A phone-in radio programme was a completely different approach to engaging with the people, unlike the press conference the President recently held where journalists had an exclusive opportunity to ask him questions on pertinent issues for the benefit of the masses. At that time people could only trust the wisdom of journalists to ask questions on issues which were bothering them, like the proposal by some UPND leaders to have political branches set up in markets and bus stations, as well as the President’s position on the burning issue of gay rights in Zambia. While during the press conference journalists were restricted to asking questions based on the issues raised by the President and told by his spokesperson to ask any other question through a press query, ordinary citizens had an opportunity to ask the President questions without any restriction.
I guess analysts would be drawing comparisons on which set of interviewers posed better questions to the President between journalists during the press conference and ordinary citizens during the phone-in radio programme on Radio Phoenix on Wednesday. After the press conference, some veteran journalists had weighed in on the manner some journalists asked the President questions, suggesting that newsrooms should have editorial meetings to decide on what kind of questions to ask when there is a press conference at State House. Of course, the same cannot be said of ordinary citizens when they have a chance to speak to the President on radio through telephone. But that aside, the President’s gesture revealed a sense of understanding that people are the ones who have the real power and that they have the right to ask him questions on matters that affect their livelihood. In essence, President Hichilema’s interaction with people on radio as a head of State broke the barrier that existed between the presidency and ordinary citizens. Speaking to the President directly on phone through radio was an honour to most callers and it also gave a calming effect among the electorate over the uncertainties regarding Government’s direction. Even though the President was drawn into repeating his earlier promises on certain issues like fighting corruption, the phone-in programme brought out important issues like the teething problem of accessing retirement benefits from National Pension Scheme Authority (NAPSA). Most listeners shared the plight of the caller over the matter, especially that retirees are only given a monthly stipend out of their long-term contributions to NAPSA. No-one else could have directly answered the question better and provided a solution to the problem for an ordinary person than the President himself, considering that he has throughout his time in opposition been against systems that seem to disadvantage the people. Most importantly, the programme gave the President a chance to assure people that he is committed to fulfilling his campaign promises. President Hichilema has exhibited knowledge about the power of communicating directly with people. It is important for a leader to take advantage of technological advancements in order to reach out to the people. The traditional way of communicating through the presidential spokesperson or recorded speeches or indeed press conferences tends to alienate citizens from the leadership. It was encouraging to hear the President asking for the number of a caller so that he could communicate back to him outside the programme over the question the citizen had asked. The move is important to Zambia’s democracy where citizens can discuss various issues with the President directly on platforms such as radio. The programme also helped the President to know citizens’ expectations, especially that they have been yearning to hear him come out on the issue of free education, which he said will apply to poor people only.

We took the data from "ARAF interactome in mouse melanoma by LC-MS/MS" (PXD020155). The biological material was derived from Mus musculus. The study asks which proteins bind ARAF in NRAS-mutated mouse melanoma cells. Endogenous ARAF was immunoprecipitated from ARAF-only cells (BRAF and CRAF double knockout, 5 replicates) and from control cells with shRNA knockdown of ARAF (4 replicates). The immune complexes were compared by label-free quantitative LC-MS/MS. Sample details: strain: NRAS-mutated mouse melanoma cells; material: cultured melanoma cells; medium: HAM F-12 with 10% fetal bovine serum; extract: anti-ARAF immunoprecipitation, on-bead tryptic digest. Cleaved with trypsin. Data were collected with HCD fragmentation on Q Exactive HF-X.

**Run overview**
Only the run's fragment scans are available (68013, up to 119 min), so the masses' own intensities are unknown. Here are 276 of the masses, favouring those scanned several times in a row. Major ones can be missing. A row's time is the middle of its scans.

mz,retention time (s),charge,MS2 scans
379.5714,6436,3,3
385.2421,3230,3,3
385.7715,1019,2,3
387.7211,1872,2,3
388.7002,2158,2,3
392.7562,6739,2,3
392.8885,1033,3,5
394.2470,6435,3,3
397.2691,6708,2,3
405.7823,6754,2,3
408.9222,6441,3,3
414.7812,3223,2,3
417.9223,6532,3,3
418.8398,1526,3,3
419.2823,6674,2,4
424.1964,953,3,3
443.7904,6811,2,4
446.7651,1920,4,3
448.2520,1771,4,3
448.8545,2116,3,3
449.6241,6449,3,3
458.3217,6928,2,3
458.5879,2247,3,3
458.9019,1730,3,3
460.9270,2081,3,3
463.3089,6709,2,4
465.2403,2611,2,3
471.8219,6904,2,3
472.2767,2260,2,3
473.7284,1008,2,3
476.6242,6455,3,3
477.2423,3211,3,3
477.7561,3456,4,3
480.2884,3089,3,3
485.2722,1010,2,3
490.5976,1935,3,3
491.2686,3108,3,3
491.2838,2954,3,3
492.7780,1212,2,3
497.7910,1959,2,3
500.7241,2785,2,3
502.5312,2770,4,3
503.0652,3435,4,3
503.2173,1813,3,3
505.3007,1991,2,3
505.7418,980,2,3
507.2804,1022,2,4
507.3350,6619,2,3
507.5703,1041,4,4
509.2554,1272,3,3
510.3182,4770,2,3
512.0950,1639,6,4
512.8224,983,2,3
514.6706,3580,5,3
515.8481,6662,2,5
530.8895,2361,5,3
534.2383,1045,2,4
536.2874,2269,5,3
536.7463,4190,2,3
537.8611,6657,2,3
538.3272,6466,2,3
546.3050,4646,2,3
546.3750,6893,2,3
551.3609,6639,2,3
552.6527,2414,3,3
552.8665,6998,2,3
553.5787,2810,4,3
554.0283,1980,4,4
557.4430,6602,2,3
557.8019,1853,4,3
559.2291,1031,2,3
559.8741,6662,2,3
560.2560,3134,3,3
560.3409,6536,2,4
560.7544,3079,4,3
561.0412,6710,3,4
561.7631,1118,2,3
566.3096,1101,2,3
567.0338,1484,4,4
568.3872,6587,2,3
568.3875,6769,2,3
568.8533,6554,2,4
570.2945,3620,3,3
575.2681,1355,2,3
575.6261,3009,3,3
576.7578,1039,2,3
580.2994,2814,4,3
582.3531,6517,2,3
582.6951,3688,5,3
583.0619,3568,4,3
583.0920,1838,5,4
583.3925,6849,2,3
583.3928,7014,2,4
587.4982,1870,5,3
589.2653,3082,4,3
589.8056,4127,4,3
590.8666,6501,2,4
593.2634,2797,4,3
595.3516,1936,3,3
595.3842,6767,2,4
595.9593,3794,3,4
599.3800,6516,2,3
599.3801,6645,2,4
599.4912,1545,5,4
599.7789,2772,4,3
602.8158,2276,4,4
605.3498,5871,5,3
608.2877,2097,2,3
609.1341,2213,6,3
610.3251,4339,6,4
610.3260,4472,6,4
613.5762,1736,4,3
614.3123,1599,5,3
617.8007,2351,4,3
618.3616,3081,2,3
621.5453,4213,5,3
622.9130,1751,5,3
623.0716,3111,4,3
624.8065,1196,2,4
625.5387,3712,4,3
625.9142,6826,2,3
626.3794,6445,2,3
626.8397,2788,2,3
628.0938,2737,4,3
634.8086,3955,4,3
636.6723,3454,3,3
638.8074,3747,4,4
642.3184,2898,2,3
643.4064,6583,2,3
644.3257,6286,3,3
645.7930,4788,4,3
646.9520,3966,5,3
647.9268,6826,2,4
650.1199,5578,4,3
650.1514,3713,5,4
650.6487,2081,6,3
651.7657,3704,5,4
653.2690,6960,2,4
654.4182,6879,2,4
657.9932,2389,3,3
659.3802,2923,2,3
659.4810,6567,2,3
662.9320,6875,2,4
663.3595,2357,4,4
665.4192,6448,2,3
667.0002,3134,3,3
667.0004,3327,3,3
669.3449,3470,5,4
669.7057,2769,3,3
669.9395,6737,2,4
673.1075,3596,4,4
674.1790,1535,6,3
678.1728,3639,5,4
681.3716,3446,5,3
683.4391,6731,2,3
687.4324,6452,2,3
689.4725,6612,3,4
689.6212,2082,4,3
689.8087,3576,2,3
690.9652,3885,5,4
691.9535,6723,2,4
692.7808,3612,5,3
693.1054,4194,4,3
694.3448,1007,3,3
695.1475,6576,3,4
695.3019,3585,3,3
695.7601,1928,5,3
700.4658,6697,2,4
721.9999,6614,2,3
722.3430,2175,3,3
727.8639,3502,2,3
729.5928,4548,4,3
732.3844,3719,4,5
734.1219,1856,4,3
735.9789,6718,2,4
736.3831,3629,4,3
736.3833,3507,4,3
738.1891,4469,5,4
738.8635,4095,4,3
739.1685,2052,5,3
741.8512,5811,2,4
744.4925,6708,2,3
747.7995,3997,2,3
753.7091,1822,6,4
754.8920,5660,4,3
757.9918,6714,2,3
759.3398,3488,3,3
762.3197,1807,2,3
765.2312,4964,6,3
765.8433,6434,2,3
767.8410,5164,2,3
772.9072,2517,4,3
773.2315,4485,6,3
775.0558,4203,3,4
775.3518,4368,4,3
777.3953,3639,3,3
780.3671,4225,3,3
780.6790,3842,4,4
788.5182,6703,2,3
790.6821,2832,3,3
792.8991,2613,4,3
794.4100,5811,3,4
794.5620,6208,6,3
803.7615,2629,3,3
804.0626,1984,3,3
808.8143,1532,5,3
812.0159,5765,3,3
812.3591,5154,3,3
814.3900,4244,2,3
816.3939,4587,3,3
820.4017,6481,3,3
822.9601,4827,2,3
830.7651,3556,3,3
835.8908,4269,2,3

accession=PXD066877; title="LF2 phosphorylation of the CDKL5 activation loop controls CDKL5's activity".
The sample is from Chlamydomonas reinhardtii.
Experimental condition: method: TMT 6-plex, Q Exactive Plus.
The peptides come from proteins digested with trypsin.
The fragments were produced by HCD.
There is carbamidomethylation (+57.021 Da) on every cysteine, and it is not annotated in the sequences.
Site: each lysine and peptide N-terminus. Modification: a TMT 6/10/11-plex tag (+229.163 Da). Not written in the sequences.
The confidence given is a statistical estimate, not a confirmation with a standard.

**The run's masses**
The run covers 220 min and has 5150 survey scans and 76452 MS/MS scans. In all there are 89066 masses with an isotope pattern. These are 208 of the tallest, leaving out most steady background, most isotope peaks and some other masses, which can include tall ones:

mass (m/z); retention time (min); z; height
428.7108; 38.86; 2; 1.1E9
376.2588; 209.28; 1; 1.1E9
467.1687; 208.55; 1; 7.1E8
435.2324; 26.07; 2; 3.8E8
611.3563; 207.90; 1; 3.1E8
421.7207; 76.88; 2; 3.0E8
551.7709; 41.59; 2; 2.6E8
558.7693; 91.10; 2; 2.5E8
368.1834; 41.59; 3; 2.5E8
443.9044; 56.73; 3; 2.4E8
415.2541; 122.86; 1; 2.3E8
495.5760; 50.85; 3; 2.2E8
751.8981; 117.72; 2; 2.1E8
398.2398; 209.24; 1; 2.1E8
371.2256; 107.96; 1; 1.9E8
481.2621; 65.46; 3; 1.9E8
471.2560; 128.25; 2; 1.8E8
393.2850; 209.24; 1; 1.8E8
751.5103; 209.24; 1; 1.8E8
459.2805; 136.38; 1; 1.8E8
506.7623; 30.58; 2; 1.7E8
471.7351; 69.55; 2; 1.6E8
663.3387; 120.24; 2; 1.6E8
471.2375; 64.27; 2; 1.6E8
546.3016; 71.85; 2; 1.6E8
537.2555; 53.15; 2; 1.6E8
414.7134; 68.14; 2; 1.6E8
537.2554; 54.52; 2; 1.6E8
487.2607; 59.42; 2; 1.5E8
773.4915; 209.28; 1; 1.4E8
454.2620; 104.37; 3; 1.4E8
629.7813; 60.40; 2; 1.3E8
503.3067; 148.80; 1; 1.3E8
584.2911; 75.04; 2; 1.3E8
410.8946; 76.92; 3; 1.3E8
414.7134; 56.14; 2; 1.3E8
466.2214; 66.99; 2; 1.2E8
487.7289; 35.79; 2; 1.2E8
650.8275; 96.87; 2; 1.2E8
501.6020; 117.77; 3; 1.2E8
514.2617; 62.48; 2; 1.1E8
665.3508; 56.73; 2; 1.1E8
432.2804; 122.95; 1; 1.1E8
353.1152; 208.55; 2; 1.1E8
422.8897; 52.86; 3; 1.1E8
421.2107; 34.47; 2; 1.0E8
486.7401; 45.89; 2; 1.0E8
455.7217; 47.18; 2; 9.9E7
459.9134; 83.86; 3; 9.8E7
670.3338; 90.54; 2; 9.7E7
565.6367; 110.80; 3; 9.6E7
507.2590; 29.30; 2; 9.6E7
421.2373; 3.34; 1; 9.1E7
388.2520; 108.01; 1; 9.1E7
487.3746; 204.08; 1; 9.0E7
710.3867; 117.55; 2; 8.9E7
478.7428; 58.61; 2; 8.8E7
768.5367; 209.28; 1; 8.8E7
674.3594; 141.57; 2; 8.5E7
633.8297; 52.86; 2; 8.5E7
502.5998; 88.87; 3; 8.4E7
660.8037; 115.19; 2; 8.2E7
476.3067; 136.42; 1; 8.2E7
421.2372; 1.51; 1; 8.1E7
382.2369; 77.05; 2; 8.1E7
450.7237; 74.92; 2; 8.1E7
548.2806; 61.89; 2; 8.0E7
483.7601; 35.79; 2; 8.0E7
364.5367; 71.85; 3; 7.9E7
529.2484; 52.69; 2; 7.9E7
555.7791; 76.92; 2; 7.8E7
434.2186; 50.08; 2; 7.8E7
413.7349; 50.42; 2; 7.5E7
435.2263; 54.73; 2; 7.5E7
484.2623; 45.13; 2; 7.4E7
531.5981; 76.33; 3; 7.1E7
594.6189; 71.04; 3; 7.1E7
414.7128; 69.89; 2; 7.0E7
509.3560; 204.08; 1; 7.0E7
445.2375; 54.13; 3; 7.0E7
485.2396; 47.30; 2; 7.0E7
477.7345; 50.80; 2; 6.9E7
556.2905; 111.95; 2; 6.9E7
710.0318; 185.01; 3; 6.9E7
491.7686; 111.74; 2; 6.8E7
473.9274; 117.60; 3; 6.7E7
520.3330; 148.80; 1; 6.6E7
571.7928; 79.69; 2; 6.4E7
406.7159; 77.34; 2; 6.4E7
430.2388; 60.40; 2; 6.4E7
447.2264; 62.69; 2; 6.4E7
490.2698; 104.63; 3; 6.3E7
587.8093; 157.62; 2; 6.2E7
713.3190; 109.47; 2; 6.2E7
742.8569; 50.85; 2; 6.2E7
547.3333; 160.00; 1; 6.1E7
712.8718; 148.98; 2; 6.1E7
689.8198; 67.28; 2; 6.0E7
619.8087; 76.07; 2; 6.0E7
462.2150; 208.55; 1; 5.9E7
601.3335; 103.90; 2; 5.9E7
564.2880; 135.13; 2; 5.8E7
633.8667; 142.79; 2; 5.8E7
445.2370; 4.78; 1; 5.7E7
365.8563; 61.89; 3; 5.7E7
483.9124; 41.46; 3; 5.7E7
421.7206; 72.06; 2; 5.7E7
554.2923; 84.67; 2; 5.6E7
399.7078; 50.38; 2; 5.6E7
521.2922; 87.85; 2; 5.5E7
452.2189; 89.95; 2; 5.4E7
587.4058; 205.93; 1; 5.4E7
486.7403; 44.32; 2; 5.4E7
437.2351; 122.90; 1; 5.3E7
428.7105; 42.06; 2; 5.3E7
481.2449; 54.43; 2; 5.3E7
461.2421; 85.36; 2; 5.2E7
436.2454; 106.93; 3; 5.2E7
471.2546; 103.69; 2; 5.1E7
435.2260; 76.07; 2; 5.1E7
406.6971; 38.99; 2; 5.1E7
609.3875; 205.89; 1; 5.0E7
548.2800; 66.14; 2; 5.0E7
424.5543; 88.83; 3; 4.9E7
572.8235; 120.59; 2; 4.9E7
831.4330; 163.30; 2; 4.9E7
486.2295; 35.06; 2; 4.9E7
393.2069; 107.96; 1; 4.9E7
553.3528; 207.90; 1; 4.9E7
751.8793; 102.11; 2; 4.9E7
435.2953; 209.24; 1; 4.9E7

He did well also to come on air and talk to people directly, particularly that citizens now want timelines on his promises.
Above all, people don’t have to struggle to find a chance to be given an audience by the President at State House only, or indeed at the airport. We hope this is the beginning of the President’s many more such direct engagements with ordinary citizens. As it turned out, no-one called to just say bad things about him, but those who phoned in used their chances responsibly. The author is Sunday Mail editor.
BOYD PHIRI, Lusaka